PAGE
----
As the car fleet drove out of the Qinghai-Tibet Highway, heading west into the vast wilderness of Hoh Xil, the mountain patrol in "restricted zone for life" has officially begun.
After leaving the main road, there are no more asphalt roads in Hoh Xil, and our team's car jolted around between mountains and rivers following tracks left by vehicles over the years.
"Antelope!" Suddenly, following the guidance of Jiangwen Dorje, a member of the patrol team and deputy stationmaster at the Sonam Daje Patrol Station, we inadvertently saw the silhouette of a group of Tibetan antelopes. Fellow patrol team members immediately began to record the number of antelope and their activity in notebooks.
"Normally, there are five to seven people in the mountain patrol team, mainly for anti-poaching and anti-piracy, as well as preventing illegal passage through the no-man's land. In different seasons, the team's specific tasks and patrol routes also differ. Each time it takes about 10 days or half a month for a patrol," a patrol member named Puchong told reporters.
"Anti-poaching efforts have continued to increase, and there hasn't been any poaching gunfire heard in the Hoh Xil Nature Reserve since 2006. The number of Tibetan antelope in the nature reserve has recovered to more than 60,000, an increase of 40,000 since the height of poaching."
Along the way, Tibetan antelope, Tibetan gazelles, wild yaks, and wild Tibetan donkey got close to people passing by and appeared at ease.
Banre Gongze, a member of the patrol team, took a notebook to record the animals' activity in detail and marked symbols of the animals on a map. "It's very likely that these animals' activities will become targets of criminals, and they are also areas we will focus on in future."
40-year-old Guo Xuehu was originally a journalist.
"In 2006, I heard that Hoh Xil was recruiting, so I resigned from my post at Yushu Television Station," he said.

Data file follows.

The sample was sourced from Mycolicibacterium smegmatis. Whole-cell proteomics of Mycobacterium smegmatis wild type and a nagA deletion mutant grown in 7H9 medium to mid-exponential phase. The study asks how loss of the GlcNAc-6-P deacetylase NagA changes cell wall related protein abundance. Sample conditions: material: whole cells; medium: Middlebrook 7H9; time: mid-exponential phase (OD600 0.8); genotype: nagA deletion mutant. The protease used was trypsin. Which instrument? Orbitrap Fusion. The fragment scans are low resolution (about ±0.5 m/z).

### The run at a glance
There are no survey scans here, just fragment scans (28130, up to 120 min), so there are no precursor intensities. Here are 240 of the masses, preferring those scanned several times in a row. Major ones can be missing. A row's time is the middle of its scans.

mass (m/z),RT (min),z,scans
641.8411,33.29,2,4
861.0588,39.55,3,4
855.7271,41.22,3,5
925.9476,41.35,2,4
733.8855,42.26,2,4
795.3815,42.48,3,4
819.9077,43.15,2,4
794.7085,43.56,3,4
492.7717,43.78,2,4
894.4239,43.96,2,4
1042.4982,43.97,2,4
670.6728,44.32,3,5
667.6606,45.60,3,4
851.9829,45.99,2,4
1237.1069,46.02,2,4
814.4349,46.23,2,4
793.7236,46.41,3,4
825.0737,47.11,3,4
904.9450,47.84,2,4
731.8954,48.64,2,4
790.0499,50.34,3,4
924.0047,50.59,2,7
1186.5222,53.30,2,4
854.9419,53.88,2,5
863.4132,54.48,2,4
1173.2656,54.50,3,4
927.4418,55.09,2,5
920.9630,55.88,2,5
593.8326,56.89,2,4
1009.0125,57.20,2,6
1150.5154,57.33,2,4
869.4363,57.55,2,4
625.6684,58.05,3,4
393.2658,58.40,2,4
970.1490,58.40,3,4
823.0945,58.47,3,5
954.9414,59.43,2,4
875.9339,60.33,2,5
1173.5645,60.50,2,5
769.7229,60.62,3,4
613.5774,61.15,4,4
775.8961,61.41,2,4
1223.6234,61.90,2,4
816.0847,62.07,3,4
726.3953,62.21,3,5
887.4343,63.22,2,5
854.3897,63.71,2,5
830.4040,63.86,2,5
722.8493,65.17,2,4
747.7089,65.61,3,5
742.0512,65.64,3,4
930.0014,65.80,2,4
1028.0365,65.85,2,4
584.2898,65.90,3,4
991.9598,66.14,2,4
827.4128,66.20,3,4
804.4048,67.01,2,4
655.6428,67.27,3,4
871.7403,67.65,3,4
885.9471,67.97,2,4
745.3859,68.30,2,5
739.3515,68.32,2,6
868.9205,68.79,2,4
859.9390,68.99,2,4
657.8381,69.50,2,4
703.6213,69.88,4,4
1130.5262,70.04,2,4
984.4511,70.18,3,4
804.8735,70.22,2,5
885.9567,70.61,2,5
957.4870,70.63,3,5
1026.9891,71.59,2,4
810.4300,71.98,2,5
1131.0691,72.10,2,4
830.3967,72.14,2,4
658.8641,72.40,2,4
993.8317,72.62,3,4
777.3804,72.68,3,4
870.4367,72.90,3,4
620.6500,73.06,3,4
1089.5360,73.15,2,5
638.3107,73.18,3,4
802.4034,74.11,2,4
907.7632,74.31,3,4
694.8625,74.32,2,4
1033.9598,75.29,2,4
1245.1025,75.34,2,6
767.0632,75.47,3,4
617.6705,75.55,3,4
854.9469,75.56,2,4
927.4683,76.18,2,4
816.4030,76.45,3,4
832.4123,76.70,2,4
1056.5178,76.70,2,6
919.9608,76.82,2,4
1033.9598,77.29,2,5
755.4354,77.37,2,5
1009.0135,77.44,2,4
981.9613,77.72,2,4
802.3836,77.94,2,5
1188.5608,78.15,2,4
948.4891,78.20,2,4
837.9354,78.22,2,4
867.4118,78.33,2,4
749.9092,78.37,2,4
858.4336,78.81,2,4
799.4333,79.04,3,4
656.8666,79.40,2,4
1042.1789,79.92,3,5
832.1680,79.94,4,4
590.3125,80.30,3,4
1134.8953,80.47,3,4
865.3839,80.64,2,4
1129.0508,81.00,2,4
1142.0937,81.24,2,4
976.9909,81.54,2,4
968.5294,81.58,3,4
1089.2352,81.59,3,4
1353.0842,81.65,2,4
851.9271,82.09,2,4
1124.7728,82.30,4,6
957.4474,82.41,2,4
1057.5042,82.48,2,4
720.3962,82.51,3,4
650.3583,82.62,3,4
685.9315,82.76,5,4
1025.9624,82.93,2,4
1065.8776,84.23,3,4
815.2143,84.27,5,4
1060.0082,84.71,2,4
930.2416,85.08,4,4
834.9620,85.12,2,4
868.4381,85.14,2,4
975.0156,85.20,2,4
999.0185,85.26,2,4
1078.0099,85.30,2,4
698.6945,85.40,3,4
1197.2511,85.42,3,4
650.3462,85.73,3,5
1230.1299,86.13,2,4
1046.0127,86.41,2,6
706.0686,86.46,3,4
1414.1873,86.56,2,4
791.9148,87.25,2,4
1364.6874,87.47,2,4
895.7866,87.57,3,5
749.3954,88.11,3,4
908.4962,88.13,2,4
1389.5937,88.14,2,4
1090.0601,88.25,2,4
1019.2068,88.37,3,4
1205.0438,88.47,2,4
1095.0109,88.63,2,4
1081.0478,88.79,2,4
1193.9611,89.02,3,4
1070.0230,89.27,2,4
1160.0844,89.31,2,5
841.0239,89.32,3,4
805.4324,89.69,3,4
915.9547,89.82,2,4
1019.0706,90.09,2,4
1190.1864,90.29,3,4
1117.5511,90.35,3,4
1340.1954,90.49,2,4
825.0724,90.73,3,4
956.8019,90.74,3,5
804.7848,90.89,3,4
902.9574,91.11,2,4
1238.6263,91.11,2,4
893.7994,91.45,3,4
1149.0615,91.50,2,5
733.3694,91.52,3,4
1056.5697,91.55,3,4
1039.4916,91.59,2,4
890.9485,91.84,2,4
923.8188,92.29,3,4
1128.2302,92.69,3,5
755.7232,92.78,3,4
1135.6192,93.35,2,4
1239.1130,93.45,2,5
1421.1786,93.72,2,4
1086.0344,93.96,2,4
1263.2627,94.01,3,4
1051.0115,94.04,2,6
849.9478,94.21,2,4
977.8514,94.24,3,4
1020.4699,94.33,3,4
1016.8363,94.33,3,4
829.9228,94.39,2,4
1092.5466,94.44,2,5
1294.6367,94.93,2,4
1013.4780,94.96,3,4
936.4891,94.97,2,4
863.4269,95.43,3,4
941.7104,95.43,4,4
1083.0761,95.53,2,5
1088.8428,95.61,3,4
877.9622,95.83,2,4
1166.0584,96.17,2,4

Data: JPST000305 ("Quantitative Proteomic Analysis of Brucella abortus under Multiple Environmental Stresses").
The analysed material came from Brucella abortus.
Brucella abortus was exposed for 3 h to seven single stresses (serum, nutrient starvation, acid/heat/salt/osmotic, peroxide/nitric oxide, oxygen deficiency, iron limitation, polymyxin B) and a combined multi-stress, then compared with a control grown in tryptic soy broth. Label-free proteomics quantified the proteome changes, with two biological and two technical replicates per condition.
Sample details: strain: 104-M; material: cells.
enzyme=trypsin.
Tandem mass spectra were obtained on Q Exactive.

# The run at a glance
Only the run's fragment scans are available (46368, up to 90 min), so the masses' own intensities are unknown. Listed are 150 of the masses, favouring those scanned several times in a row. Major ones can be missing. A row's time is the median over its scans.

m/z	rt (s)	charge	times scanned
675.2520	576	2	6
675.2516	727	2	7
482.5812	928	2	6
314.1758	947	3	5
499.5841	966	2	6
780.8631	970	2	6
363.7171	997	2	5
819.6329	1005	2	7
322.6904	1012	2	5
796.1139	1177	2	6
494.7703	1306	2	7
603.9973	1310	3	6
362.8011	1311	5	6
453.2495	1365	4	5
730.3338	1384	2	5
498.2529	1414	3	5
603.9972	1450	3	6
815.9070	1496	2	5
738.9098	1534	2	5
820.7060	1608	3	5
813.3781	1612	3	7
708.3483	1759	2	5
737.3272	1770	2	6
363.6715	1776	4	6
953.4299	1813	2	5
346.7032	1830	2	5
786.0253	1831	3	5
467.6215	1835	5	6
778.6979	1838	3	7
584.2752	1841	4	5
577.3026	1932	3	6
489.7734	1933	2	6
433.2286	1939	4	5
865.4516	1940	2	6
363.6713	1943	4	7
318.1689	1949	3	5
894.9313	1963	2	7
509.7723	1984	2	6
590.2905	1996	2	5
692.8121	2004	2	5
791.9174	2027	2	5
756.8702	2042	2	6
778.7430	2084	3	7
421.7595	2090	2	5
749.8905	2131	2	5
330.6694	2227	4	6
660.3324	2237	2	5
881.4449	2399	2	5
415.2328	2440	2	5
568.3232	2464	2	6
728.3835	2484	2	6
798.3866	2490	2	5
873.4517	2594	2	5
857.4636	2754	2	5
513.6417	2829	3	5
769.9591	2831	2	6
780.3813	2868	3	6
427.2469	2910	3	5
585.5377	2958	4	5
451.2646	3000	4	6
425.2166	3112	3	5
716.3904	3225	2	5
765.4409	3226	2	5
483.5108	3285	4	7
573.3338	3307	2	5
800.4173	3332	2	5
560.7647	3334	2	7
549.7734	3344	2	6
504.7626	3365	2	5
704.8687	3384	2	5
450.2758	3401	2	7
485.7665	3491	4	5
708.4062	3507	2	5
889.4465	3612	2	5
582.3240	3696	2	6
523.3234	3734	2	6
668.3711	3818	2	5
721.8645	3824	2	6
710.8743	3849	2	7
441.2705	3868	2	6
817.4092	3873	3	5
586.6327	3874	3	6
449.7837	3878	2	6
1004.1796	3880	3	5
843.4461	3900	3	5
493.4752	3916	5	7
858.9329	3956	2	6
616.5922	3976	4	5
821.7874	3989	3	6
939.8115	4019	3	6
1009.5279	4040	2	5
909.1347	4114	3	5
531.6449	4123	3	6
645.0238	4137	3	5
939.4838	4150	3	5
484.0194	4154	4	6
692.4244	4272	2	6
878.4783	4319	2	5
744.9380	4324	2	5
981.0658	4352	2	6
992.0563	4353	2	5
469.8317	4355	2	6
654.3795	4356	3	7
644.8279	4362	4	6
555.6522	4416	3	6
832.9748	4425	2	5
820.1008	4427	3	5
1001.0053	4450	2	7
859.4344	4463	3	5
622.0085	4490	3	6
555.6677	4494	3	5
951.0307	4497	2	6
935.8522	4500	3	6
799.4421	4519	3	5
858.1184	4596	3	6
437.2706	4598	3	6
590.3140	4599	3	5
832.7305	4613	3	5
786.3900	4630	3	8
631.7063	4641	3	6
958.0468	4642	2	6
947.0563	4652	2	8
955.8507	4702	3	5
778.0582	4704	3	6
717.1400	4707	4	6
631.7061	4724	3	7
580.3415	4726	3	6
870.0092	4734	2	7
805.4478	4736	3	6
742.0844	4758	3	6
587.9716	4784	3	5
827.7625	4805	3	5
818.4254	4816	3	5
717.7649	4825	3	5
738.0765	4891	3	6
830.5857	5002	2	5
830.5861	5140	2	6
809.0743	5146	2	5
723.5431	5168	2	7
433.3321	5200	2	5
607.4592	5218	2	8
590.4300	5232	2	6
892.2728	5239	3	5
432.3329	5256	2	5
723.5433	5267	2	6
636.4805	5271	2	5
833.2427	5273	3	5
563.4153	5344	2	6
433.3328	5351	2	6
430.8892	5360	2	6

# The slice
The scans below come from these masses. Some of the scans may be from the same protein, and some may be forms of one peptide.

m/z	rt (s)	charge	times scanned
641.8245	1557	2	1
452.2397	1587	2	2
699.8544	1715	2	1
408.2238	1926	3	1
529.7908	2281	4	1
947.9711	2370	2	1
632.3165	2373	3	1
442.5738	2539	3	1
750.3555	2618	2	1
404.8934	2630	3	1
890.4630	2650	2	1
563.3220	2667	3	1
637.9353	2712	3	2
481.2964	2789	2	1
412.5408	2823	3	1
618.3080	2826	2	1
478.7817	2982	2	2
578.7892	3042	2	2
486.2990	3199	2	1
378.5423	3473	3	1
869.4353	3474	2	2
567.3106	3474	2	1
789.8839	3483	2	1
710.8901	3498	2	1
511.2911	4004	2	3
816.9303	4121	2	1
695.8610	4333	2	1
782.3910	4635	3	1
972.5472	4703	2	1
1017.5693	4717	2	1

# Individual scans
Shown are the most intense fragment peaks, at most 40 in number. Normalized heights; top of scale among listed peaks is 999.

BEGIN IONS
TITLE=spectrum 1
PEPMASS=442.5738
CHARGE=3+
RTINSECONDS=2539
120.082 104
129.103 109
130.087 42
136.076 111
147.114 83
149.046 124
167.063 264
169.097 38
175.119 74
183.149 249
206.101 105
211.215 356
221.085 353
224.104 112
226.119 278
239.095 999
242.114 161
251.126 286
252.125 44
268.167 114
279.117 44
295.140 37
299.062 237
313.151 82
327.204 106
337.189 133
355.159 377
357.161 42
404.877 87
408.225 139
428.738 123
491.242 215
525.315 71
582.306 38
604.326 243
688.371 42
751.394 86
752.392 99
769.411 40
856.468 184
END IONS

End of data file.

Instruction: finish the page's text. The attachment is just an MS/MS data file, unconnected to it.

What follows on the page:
As a Tibetan who had grown up in a nomadic area, he was deeply influenced by the story of the first protector of wild animals in Hoh Xil, the martyr Sonam Daje.
"I always hope to be a force in protecting martyr."
In the past 12 years, he has become adept at repairing vehicles and driving.
"We're arriving at the Yidaohe!" The first wide river appeared before the mountain patrol team.
"There's sand on both sides, it's easy for the car to get stuck." Guo Xuehu drove the patrol car hard and crashed through the river, afterwards guiding other patrol cars to cross. Most of the cars got stuck here, and Guo Xuehu also led the rescue with a winch. It took more than an hour to cross the river.
"Don't worry about this!" Guo Xuehu waves his hand. "Remember that once when we were going from Sonam Daje Station to Zhounai Lake, the car got stuck 88 times. It took all night to cross this river!"
In the evening, dark night fell on Hoh Xil, and it soon started to rain again, making the road muddier. Mud covered the car's headlights, and making it hard to see ahead. The driver had no choice but to lean his body forward and identified the road with faint headlights and swaying windshield wipers.
At 10 o'clock at night, after 11 hours of bumping along the road, trudging through more than 120 rivers, and getting stuck and unstuck more than 20 times, the patrol team finally arrived at Zhounai Lake Patrol Station in the interior of the no-man's land in Hoh Xil.